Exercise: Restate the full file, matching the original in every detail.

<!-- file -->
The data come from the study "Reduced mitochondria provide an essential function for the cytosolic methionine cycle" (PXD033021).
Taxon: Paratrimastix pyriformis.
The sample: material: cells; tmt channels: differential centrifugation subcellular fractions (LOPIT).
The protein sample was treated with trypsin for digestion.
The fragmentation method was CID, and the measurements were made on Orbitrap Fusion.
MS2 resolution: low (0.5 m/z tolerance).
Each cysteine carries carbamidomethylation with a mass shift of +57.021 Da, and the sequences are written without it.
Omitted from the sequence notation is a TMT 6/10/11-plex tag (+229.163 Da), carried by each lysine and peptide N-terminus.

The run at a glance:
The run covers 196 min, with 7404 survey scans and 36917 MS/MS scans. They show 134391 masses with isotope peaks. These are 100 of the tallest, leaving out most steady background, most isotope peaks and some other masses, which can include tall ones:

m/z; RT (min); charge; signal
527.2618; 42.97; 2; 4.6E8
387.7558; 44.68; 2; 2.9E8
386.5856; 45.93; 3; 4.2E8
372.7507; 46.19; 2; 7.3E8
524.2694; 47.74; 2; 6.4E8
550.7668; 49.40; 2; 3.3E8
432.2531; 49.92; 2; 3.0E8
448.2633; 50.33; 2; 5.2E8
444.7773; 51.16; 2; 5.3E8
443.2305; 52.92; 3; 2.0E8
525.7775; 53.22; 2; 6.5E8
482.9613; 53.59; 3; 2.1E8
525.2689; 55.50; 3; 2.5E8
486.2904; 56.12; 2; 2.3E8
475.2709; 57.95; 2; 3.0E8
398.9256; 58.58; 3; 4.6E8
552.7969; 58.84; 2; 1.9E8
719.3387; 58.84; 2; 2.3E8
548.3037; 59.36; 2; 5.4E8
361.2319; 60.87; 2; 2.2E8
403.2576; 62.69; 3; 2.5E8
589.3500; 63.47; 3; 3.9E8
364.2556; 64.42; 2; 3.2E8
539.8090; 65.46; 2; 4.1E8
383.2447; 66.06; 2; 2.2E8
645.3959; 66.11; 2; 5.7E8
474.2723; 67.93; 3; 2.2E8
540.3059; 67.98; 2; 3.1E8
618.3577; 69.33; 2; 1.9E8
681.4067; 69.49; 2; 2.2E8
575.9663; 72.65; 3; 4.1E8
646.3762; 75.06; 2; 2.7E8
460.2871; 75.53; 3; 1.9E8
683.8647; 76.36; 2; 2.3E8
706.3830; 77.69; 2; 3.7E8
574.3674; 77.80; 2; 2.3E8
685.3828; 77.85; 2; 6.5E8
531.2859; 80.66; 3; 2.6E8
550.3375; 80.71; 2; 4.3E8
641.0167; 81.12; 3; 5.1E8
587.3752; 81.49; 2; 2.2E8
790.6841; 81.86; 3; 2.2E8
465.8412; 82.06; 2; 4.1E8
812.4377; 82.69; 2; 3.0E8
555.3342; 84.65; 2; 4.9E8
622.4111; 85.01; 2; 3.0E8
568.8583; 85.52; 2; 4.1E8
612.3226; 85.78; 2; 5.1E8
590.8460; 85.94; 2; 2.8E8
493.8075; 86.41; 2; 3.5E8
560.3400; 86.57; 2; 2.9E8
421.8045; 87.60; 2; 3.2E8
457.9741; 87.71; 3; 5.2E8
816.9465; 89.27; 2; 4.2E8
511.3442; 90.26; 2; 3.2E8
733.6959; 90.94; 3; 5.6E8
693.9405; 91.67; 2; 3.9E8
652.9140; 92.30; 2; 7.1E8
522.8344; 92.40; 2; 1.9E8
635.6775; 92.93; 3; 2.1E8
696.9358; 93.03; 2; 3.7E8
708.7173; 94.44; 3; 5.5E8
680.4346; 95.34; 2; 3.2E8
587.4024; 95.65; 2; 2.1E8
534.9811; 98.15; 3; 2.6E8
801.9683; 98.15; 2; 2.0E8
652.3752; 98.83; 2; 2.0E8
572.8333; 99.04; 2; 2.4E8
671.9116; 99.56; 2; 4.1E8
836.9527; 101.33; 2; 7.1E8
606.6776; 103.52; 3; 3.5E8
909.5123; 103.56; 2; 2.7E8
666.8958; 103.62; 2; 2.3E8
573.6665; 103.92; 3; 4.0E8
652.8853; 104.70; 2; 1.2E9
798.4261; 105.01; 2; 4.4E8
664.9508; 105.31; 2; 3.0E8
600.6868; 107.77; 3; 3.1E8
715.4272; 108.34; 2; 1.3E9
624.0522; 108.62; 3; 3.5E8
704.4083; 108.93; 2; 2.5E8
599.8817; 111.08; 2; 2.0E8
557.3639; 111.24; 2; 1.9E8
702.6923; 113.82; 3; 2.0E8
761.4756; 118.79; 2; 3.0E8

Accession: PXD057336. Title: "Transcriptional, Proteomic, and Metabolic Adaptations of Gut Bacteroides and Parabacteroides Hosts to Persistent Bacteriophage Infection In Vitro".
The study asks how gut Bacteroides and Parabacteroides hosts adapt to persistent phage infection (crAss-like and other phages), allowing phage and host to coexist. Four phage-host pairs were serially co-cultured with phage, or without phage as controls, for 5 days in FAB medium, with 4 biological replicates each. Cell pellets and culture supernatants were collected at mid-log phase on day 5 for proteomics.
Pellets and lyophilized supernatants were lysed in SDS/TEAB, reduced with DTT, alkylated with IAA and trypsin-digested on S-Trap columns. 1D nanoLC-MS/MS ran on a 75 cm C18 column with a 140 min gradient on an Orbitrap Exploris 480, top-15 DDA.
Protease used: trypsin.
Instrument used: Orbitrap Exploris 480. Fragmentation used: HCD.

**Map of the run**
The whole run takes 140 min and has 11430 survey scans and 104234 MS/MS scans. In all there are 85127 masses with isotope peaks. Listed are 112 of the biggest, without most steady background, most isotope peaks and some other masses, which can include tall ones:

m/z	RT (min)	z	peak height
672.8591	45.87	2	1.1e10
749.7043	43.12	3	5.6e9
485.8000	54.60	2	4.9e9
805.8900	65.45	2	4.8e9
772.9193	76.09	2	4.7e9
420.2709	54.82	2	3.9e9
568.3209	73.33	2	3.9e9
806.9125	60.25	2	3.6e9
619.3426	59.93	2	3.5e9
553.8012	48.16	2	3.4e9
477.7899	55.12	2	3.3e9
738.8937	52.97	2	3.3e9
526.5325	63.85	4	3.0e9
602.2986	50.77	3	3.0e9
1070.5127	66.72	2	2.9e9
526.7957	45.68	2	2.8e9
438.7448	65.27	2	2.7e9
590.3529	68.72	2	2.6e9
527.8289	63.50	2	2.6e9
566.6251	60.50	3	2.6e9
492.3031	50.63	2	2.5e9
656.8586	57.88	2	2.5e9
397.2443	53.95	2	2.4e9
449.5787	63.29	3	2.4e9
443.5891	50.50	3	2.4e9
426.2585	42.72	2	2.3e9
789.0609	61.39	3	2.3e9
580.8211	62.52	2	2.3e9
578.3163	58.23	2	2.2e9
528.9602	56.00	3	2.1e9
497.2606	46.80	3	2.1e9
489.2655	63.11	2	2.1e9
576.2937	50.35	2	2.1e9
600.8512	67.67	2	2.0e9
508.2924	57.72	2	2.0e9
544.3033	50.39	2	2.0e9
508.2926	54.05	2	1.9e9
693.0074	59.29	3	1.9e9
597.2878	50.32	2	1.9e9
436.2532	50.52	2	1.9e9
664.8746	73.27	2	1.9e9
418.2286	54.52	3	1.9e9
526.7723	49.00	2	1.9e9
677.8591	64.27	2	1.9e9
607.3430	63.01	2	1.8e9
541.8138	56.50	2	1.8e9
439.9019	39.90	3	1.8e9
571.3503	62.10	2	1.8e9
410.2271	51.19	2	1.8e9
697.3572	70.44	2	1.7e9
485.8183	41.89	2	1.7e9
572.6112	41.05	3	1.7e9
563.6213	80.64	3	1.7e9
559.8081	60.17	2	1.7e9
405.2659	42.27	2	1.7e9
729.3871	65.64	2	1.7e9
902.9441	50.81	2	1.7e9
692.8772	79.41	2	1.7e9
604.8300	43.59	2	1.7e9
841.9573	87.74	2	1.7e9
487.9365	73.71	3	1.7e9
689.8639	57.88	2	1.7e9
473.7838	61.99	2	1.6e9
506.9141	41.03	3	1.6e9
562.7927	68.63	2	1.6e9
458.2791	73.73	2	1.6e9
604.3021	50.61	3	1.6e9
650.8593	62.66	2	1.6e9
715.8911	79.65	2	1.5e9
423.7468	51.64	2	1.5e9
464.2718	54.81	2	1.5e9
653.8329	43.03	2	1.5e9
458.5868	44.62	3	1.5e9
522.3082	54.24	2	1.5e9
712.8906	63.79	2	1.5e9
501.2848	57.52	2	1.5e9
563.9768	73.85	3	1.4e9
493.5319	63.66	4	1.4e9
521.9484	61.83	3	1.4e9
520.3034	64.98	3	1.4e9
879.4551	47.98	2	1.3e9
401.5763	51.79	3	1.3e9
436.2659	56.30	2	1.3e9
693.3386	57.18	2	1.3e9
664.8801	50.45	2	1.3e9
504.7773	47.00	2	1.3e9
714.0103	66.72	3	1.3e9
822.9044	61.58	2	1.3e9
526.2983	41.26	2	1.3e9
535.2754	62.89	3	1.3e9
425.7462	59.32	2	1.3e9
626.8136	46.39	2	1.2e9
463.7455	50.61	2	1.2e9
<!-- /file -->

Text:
The data come from the study "Reduced mitochondria provide an essential function for the cytosolic methionine cycle" (PXD033021).
Taxon: Paratrimastix pyriformis.
The sample: material: cells; tmt channels: differential centrifugation subcellular fractions (LOPIT).
The protein sample was treated with trypsin for digestion.
The fragmentation method was CID, and the measurements were made on Orbitrap Fusion.
MS2 resolution: low (0.5 m/z tolerance).
Each cysteine carries carbamidomethylation with a mass shift of +57.021 Da, and the sequences are written without it.
Omitted from the sequence notation is a TMT 6/10/11-plex tag (+229.163 Da), carried by each lysine and peptide N-terminus.

The run at a glance:
The run covers 196 min, with 7404 survey scans and 36917 MS/MS scans. They show 134391 masses with isotope peaks. These are 100 of the tallest, leaving out most steady background, most isotope peaks and some other masses, which can include tall ones:

m/z; RT (min); charge; signal
527.2618; 42.97; 2; 4.6E8
387.7558; 44.68; 2; 2.9E8
386.5856; 45.93; 3; 4.2E8
372.7507; 46.19; 2; 7.3E8
524.2694; 47.74; 2; 6.4E8
550.7668; 49.40; 2; 3.3E8
432.2531; 49.92; 2; 3.0E8
448.2633; 50.33; 2; 5.2E8
444.7773; 51.16; 2; 5.3E8
443.2305; 52.92; 3; 2.0E8
525.7775; 53.22; 2; 6.5E8
482.9613; 53.59; 3; 2.1E8
525.2689; 55.50; 3; 2.5E8
486.2904; 56.12; 2; 2.3E8
475.2709; 57.95; 2; 3.0E8
398.9256; 58.58; 3; 4.6E8
552.7969; 58.84; 2; 1.9E8
719.3387; 58.84; 2; 2.3E8
548.3037; 59.36; 2; 5.4E8
361.2319; 60.87; 2; 2.2E8
403.2576; 62.69; 3; 2.5E8
589.3500; 63.47; 3; 3.9E8
364.2556; 64.42; 2; 3.2E8
539.8090; 65.46; 2; 4.1E8
383.2447; 66.06; 2; 2.2E8
645.3959; 66.11; 2; 5.7E8
474.2723; 67.93; 3; 2.2E8
540.3059; 67.98; 2; 3.1E8
618.3577; 69.33; 2; 1.9E8
681.4067; 69.49; 2; 2.2E8
575.9663; 72.65; 3; 4.1E8
646.3762; 75.06; 2; 2.7E8
460.2871; 75.53; 3; 1.9E8
683.8647; 76.36; 2; 2.3E8
706.3830; 77.69; 2; 3.7E8
574.3674; 77.80; 2; 2.3E8
685.3828; 77.85; 2; 6.5E8
531.2859; 80.66; 3; 2.6E8
550.3375; 80.71; 2; 4.3E8
641.0167; 81.12; 3; 5.1E8
587.3752; 81.49; 2; 2.2E8
790.6841; 81.86; 3; 2.2E8
465.8412; 82.06; 2; 4.1E8
812.4377; 82.69; 2; 3.0E8
555.3342; 84.65; 2; 4.9E8
622.4111; 85.01; 2; 3.0E8
568.8583; 85.52; 2; 4.1E8
612.3226; 85.78; 2; 5.1E8
590.8460; 85.94; 2; 2.8E8
493.8075; 86.41; 2; 3.5E8
560.3400; 86.57; 2; 2.9E8
421.8045; 87.60; 2; 3.2E8
457.9741; 87.71; 3; 5.2E8
816.9465; 89.27; 2; 4.2E8
511.3442; 90.26; 2; 3.2E8
733.6959; 90.94; 3; 5.6E8
693.9405; 91.67; 2; 3.9E8
652.9140; 92.30; 2; 7.1E8
522.8344; 92.40; 2; 1.9E8
635.6775; 92.93; 3; 2.1E8
696.9358; 93.03; 2; 3.7E8
708.7173; 94.44; 3; 5.5E8
680.4346; 95.34; 2; 3.2E8
587.4024; 95.65; 2; 2.1E8
534.9811; 98.15; 3; 2.6E8
801.9683; 98.15; 2; 2.0E8
652.3752; 98.83; 2; 2.0E8
572.8333; 99.04; 2; 2.4E8
671.9116; 99.56; 2; 4.1E8
836.9527; 101.33; 2; 7.1E8
606.6776; 103.52; 3; 3.5E8
909.5123; 103.56; 2; 2.7E8
666.8958; 103.62; 2; 2.3E8
573.6665; 103.92; 3; 4.0E8
652.8853; 104.70; 2; 1.2E9
798.4261; 105.01; 2; 4.4E8
664.9508; 105.31; 2; 3.0E8
600.6868; 107.77; 3; 3.1E8
715.4272; 108.34; 2; 1.3E9
624.0522; 108.62; 3; 3.5E8
704.4083; 108.93; 2; 2.5E8
599.8817; 111.08; 2; 2.0E8
557.3639; 111.24; 2; 1.9E8
702.6923; 113.82; 3; 2.0E8
761.4756; 118.79; 2; 3.0E8

Accession: PXD057336. Title: "Transcriptional, Proteomic, and Metabolic Adaptations of Gut Bacteroides and Parabacteroides Hosts to Persistent Bacteriophage Infection In Vitro".
The study asks how gut Bacteroides and Parabacteroides hosts adapt to persistent phage infection (crAss-like and other phages), allowing phage and host to coexist. Four phage-host pairs were serially co-cultured with phage, or without phage as controls, for 5 days in FAB medium, with 4 biological replicates each. Cell pellets and culture supernatants were collected at mid-log phase on day 5 for proteomics.
Pellets and lyophilized supernatants were lysed in SDS/TEAB, reduced with DTT, alkylated with IAA and trypsin-digested on S-Trap columns. 1D nanoLC-MS/MS ran on a 75 cm C18 column with a 140 min gradient on an Orbitrap Exploris 480, top-15 DDA.
Protease used: trypsin.
Instrument used: Orbitrap Exploris 480. Fragmentation used: HCD.

**Map of the run**
The whole run takes 140 min and has 11430 survey scans and 104234 MS/MS scans. In all there are 85127 masses with isotope peaks. Listed are 112 of the biggest, without most steady background, most isotope peaks and some other masses, which can include tall ones:

m/z	RT (min)	z	peak height
672.8591	45.87	2	1.1e10
749.7043	43.12	3	5.6e9
485.8000	54.60	2	4.9e9
805.8900	65.45	2	4.8e9
772.9193	76.09	2	4.7e9
420.2709	54.82	2	3.9e9
568.3209	73.33	2	3.9e9
806.9125	60.25	2	3.6e9
619.3426	59.93	2	3.5e9
553.8012	48.16	2	3.4e9
477.7899	55.12	2	3.3e9
738.8937	52.97	2	3.3e9
526.5325	63.85	4	3.0e9
602.2986	50.77	3	3.0e9
1070.5127	66.72	2	2.9e9
526.7957	45.68	2	2.8e9
438.7448	65.27	2	2.7e9
590.3529	68.72	2	2.6e9
527.8289	63.50	2	2.6e9
566.6251	60.50	3	2.6e9
492.3031	50.63	2	2.5e9
656.8586	57.88	2	2.5e9
397.2443	53.95	2	2.4e9
449.5787	63.29	3	2.4e9
443.5891	50.50	3	2.4e9
426.2585	42.72	2	2.3e9
789.0609	61.39	3	2.3e9
580.8211	62.52	2	2.3e9
578.3163	58.23	2	2.2e9
528.9602	56.00	3	2.1e9
497.2606	46.80	3	2.1e9
489.2655	63.11	2	2.1e9
576.2937	50.35	2	2.1e9
600.8512	67.67	2	2.0e9
508.2924	57.72	2	2.0e9
544.3033	50.39	2	2.0e9
508.2926	54.05	2	1.9e9
693.0074	59.29	3	1.9e9
597.2878	50.32	2	1.9e9
436.2532	50.52	2	1.9e9
664.8746	73.27	2	1.9e9
418.2286	54.52	3	1.9e9
526.7723	49.00	2	1.9e9
677.8591	64.27	2	1.9e9
607.3430	63.01	2	1.8e9
541.8138	56.50	2	1.8e9
439.9019	39.90	3	1.8e9
571.3503	62.10	2	1.8e9
410.2271	51.19	2	1.8e9
697.3572	70.44	2	1.7e9
485.8183	41.89	2	1.7e9
572.6112	41.05	3	1.7e9
563.6213	80.64	3	1.7e9
559.8081	60.17	2	1.7e9
405.2659	42.27	2	1.7e9
729.3871	65.64	2	1.7e9
902.9441	50.81	2	1.7e9
692.8772	79.41	2	1.7e9
604.8300	43.59	2	1.7e9
841.9573	87.74	2	1.7e9
487.9365	73.71	3	1.7e9
689.8639	57.88	2	1.7e9
473.7838	61.99	2	1.6e9
506.9141	41.03	3	1.6e9
562.7927	68.63	2	1.6e9
458.2791	73.73	2	1.6e9
604.3021	50.61	3	1.6e9
650.8593	62.66	2	1.6e9
715.8911	79.65	2	1.5e9
423.7468	51.64	2	1.5e9
464.2718	54.81	2	1.5e9
653.8329	43.03	2	1.5e9
458.5868	44.62	3	1.5e9
522.3082	54.24	2	1.5e9
712.8906	63.79	2	1.5e9
501.2848	57.52	2	1.5e9
563.9768	73.85	3	1.4e9
493.5319	63.66	4	1.4e9
521.9484	61.83	3	1.4e9
520.3034	64.98	3	1.4e9
879.4551	47.98	2	1.3e9
401.5763	51.79	3	1.3e9
436.2659	56.30	2	1.3e9
693.3386	57.18	2	1.3e9
664.8801	50.45	2	1.3e9
504.7773	47.00	2	1.3e9
714.0103	66.72	3	1.3e9
822.9044	61.58	2	1.3e9
526.2983	41.26	2	1.3e9
535.2754	62.89	3	1.3e9
425.7462	59.32	2	1.3e9
626.8136	46.39	2	1.2e9
463.7455	50.61	2	1.2e9